Eswatini has one of the world’s highest rates of new tuberculosis (TB) cases. Children in particular are extremely vulnerable to severe forms of TB disease. In 2018, over one million children developed TB globally, and at least 7.5 million children are estimated to have been exposed to the infectious disease at the household level.
To develop interventions and improve TB prevention in children, ICAP at Columbia University is leading a study in Eswatini that customizes child TB contact management (CCM) for children exposed to TB in the household.
CCM – which requires identifying and screening child contacts exposed to adults with TB and ensuring initiation and completion of either TB preventive treatment (TPT) or TB treatment – has long been recognized as an important method for addressing childhood TB. However, stigma and access to care, hinder CCM from seamlessly ensuring rapid identification, screening, and initiation and completion of appropriate treatment for child contacts.
ICAP’s Flexible InteRvention Strategy for TB prevention (FIRST) study is pilot-testing a person-centered CCM model in which families choose whether they would like their children to receive facility- or community-based TB prevention services. The study, assessing the feasibility and acceptability of the intervention strategy, is being delivered in the Manzini region of Eswatini with the premise: “one size does not fit all.”
“Conventional CCM models can be binary,” said Yael Hirsch-Moverman, PhD, MPH, assistant professor of epidemiology at Columbia University and lead researcher of the ICAP study, “but we know that every family’s and child’s needs, concerns, and conditions are unique. A mother who has several children may not be able to travel to a healthcare facility to get her child access to TB screening, for example, while another family may not want to risk health care workers visiting their home for fear of stigmatization. All these factors go into a family’s decision as to how they want to address TB in their household.”
Traditionally, TB patients have limited participation in their care in high burden settings and seldom inform the planning and development of health care services or one-on-one patient-provider consultations. FIRST involves formative research with caregivers of child contacts – as well as with healthcare providers who deliver services – to understand when and how TB prevention services should be delivered to best meet each family’s needs. A stakeholder working group assists in incorporating feedback from the research to refine the intervention strategy.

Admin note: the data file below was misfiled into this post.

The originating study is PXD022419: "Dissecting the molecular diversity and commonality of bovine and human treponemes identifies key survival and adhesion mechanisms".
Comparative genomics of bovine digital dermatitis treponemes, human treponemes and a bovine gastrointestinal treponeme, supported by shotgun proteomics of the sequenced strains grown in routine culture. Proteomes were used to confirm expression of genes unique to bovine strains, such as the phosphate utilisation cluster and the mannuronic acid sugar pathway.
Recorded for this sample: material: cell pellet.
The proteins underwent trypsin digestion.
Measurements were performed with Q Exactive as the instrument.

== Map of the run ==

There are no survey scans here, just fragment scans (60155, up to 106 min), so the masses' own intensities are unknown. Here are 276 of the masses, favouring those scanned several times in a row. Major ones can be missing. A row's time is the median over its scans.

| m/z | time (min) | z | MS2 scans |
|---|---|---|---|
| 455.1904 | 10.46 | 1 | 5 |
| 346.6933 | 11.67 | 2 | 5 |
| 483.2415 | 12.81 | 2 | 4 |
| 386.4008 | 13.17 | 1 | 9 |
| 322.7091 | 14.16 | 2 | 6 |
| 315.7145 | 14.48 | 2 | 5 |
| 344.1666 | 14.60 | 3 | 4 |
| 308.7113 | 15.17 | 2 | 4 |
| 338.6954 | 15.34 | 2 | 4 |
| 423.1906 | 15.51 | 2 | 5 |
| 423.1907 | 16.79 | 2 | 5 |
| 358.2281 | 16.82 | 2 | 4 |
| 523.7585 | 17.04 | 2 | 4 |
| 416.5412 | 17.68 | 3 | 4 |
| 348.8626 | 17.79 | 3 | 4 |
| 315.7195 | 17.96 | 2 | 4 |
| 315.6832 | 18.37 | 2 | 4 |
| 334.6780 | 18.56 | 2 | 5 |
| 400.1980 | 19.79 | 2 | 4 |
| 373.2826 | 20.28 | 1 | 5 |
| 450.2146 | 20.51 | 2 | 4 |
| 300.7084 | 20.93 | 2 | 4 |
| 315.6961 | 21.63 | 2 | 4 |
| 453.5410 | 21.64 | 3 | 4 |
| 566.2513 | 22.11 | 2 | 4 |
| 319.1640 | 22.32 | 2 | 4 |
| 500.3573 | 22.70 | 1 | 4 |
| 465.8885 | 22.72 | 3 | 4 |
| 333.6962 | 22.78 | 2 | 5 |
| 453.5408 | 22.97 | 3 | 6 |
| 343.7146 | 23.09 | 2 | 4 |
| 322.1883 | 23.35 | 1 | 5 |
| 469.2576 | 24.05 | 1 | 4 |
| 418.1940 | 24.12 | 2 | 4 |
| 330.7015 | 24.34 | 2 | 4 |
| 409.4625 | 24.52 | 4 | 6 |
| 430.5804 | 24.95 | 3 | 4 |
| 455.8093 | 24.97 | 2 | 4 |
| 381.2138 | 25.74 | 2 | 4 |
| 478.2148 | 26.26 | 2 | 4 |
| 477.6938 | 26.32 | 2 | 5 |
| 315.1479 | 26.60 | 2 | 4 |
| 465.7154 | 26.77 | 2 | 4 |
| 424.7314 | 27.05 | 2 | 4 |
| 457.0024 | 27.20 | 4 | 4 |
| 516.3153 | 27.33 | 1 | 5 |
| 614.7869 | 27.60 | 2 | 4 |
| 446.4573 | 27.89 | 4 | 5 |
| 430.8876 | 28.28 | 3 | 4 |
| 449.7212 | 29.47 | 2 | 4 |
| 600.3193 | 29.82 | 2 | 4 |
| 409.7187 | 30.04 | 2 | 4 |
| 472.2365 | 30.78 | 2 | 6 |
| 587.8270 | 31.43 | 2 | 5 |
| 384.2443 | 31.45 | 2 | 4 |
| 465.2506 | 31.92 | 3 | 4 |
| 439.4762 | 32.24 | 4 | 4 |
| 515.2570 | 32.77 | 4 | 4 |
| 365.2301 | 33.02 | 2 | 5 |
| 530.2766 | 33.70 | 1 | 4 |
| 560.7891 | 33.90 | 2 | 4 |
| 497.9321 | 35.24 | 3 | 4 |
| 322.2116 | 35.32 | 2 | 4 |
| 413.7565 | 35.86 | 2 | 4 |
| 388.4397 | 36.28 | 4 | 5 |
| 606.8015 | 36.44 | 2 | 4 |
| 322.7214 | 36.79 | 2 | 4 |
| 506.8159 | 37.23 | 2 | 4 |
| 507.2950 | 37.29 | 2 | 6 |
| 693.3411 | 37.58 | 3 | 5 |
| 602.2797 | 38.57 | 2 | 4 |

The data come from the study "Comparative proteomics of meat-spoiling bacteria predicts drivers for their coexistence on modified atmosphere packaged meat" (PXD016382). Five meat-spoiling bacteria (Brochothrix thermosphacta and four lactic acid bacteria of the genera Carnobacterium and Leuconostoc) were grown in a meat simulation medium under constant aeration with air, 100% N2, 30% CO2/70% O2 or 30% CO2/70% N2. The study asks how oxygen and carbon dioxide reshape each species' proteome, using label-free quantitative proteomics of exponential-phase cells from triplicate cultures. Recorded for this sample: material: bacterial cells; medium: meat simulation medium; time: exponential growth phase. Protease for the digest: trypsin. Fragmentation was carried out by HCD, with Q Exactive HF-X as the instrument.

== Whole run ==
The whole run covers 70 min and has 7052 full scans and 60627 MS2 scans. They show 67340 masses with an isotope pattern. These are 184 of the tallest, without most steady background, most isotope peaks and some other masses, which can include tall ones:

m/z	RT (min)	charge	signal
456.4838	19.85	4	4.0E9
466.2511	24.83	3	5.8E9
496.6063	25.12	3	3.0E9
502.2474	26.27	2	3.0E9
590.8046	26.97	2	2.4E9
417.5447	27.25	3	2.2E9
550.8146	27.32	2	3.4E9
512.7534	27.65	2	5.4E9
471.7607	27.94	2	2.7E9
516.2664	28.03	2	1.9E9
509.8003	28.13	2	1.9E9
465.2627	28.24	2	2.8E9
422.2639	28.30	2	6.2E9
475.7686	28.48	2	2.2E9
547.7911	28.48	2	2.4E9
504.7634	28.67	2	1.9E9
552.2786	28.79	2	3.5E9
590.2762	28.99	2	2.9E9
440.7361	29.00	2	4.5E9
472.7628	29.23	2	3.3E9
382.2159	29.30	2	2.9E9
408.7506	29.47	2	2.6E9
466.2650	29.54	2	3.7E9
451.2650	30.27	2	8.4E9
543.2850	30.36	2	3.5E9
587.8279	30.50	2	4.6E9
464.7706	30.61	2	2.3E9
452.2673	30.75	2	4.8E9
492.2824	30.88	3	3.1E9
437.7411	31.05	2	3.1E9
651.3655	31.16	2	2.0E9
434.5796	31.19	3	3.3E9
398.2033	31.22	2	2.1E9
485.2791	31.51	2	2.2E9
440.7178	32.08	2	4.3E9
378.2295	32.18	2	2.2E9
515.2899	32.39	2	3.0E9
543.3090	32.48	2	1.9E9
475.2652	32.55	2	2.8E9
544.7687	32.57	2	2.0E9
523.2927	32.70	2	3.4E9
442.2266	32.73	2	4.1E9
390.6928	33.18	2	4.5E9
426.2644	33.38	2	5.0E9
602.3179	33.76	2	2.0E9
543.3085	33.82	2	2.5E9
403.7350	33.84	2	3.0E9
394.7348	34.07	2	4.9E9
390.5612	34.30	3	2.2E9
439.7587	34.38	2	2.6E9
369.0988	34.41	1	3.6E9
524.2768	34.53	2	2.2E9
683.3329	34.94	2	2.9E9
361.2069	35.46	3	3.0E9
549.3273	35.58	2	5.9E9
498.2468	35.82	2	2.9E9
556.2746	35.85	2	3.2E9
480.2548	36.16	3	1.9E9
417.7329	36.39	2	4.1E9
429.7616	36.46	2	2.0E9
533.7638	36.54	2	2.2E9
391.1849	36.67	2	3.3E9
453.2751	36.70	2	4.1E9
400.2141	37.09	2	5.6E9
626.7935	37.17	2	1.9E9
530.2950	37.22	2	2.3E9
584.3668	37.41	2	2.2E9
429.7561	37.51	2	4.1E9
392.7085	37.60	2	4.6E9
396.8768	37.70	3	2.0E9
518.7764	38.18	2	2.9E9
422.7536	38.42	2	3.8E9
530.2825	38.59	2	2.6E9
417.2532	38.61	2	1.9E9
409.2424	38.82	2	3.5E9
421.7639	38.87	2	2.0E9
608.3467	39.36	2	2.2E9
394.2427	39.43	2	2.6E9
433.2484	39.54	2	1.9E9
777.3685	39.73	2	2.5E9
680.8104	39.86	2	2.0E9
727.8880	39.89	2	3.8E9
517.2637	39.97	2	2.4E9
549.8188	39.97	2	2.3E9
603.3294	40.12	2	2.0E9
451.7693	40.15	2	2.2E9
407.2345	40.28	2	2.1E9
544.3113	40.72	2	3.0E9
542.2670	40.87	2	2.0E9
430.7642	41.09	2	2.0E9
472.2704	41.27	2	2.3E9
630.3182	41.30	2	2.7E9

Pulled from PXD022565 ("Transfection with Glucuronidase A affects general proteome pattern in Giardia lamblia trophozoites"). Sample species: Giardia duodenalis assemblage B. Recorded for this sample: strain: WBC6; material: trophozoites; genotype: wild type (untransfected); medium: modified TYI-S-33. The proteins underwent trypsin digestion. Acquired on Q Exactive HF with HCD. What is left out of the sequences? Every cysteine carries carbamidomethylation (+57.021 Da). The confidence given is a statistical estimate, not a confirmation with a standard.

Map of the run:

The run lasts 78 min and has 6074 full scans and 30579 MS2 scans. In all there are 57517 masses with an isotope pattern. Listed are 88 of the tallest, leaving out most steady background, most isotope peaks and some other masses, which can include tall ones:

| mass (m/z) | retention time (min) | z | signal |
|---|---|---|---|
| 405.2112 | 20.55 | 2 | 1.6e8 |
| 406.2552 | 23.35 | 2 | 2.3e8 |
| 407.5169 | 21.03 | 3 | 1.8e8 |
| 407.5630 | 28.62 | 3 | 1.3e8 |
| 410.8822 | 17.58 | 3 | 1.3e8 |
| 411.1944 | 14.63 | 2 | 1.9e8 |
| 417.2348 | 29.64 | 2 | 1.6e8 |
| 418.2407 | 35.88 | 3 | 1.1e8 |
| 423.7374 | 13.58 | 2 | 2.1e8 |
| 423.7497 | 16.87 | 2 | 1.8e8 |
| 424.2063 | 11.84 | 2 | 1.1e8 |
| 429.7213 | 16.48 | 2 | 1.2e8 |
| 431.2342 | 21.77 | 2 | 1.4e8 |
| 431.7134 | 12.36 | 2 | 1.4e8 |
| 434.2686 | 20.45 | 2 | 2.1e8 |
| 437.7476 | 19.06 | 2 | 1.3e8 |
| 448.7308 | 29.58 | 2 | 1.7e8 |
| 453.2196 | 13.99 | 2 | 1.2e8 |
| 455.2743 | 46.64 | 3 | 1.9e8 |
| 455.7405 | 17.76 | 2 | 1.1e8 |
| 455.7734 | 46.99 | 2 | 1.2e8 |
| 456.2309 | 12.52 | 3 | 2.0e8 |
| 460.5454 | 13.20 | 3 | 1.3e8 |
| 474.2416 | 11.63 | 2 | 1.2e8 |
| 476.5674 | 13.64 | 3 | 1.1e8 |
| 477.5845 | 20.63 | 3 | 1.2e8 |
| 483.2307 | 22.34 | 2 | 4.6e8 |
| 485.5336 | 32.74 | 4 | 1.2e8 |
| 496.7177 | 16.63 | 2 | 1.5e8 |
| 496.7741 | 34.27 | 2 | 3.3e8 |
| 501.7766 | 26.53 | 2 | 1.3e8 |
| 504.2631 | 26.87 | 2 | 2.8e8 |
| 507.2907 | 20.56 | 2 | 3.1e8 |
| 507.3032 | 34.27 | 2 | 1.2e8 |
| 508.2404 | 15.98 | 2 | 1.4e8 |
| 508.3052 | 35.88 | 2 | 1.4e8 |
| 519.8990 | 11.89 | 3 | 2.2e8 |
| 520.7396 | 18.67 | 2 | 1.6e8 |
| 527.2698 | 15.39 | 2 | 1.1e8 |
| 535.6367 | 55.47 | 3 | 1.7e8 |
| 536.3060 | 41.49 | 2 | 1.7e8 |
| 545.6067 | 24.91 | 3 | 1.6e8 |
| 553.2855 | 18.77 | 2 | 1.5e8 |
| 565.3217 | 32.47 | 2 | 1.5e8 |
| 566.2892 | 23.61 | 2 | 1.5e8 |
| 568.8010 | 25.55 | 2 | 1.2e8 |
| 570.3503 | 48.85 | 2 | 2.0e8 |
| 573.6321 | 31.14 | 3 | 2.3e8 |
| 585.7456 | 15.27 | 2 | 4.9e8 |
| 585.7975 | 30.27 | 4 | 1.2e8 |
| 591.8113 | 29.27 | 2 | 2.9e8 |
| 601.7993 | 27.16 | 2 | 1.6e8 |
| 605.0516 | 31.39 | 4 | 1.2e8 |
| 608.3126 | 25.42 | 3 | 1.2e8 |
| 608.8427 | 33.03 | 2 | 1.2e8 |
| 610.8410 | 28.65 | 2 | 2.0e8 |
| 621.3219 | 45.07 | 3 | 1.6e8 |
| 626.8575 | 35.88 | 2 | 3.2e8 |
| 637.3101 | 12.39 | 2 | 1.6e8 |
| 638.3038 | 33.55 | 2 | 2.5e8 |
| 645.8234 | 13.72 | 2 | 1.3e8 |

FIRST builds on past ICAP studies, including the PRovide Options for Treatment of Exposed Children against TB (PROTECT) study, which examined preferences among HIV-positive children, caregivers, and health care providers regarding TB preventive treatment regimens and service delivery models offered to child contacts. PROTECT found that palatable medication, smaller and fewer pills, low visit costs, and shorter clinic wait times are important factors when designing TB prevention services for children. FIRST also builds off the ICAP-led PREVENT study, which found that barriers to successful CCM for young children vary from family to family, even within the same community. The study showed that caregivers of child contacts were interested in being involved in their children’s treatment decisions.
“The World Health Organization roadmap for childhood TB recommends a ‘family and community-centered strategy’, but there are limited formal evaluations of interventions that address barriers to a seamless CCM program,” added Hirsch-Moverman. “Interventions to address TB and other chronic health issues must be responsive to the needs, conditions, and access to resources of individual communities and families to be successful both in the short- and long-term.”
For the first time in over a decade, TB-related deaths increased in 2020. As World Tuberculosis Day approaches on March 24, with this year’s theme Invest to End TB. Save Lives, it is more critical than ever to ensure equitable access to preventive TB resources to decrease the incidence of the disease.
Only 4 percent of reported TB cases in Eswatini are in children, which is much lower than in similar settings, reflecting substantial underdiagnosis of the disease. Given that Eswatini also has the highest rate of HIV prevalence in the world, effective CCM could have substantial implications within the country.
“FIRST can help provide policymakers, clinicians, and researchers with robust data and a rigorous framework to inform the improvement of CCM in high TB and HIV burden settings,” said Andrea Howard, MD, MS, director of ICAP’s clinical and training unit and a collaborator on the study. “This study will help us to continue to refine a flexible intervention strategy for CCM so that in the future we can evaluate the effectiveness, cost-effectiveness, and feasibility of such measures on an even larger scale.”
A major global health organization that has been improving public health in countries around the world for nearly two decades, ICAP works to transform the health of populations through innovation, science, and global collaboration. Based at Columbia Mailman School of Public Health, ICAP has projects in more than 30 countries, working side-by-side with ministries of health and local governmental, non-governmental, academic, and community partners to confront some of the world’s greatest health challenges. Through evidence-informed programs, meaningful research, tailored technical assistance, effective training and education programs, and rigorous surveillance to measure and evaluate the impact of public health interventions, ICAP aims to realize a global vision of healthy people, empowered communities, and thriving societies. Online at icap.columbia.edu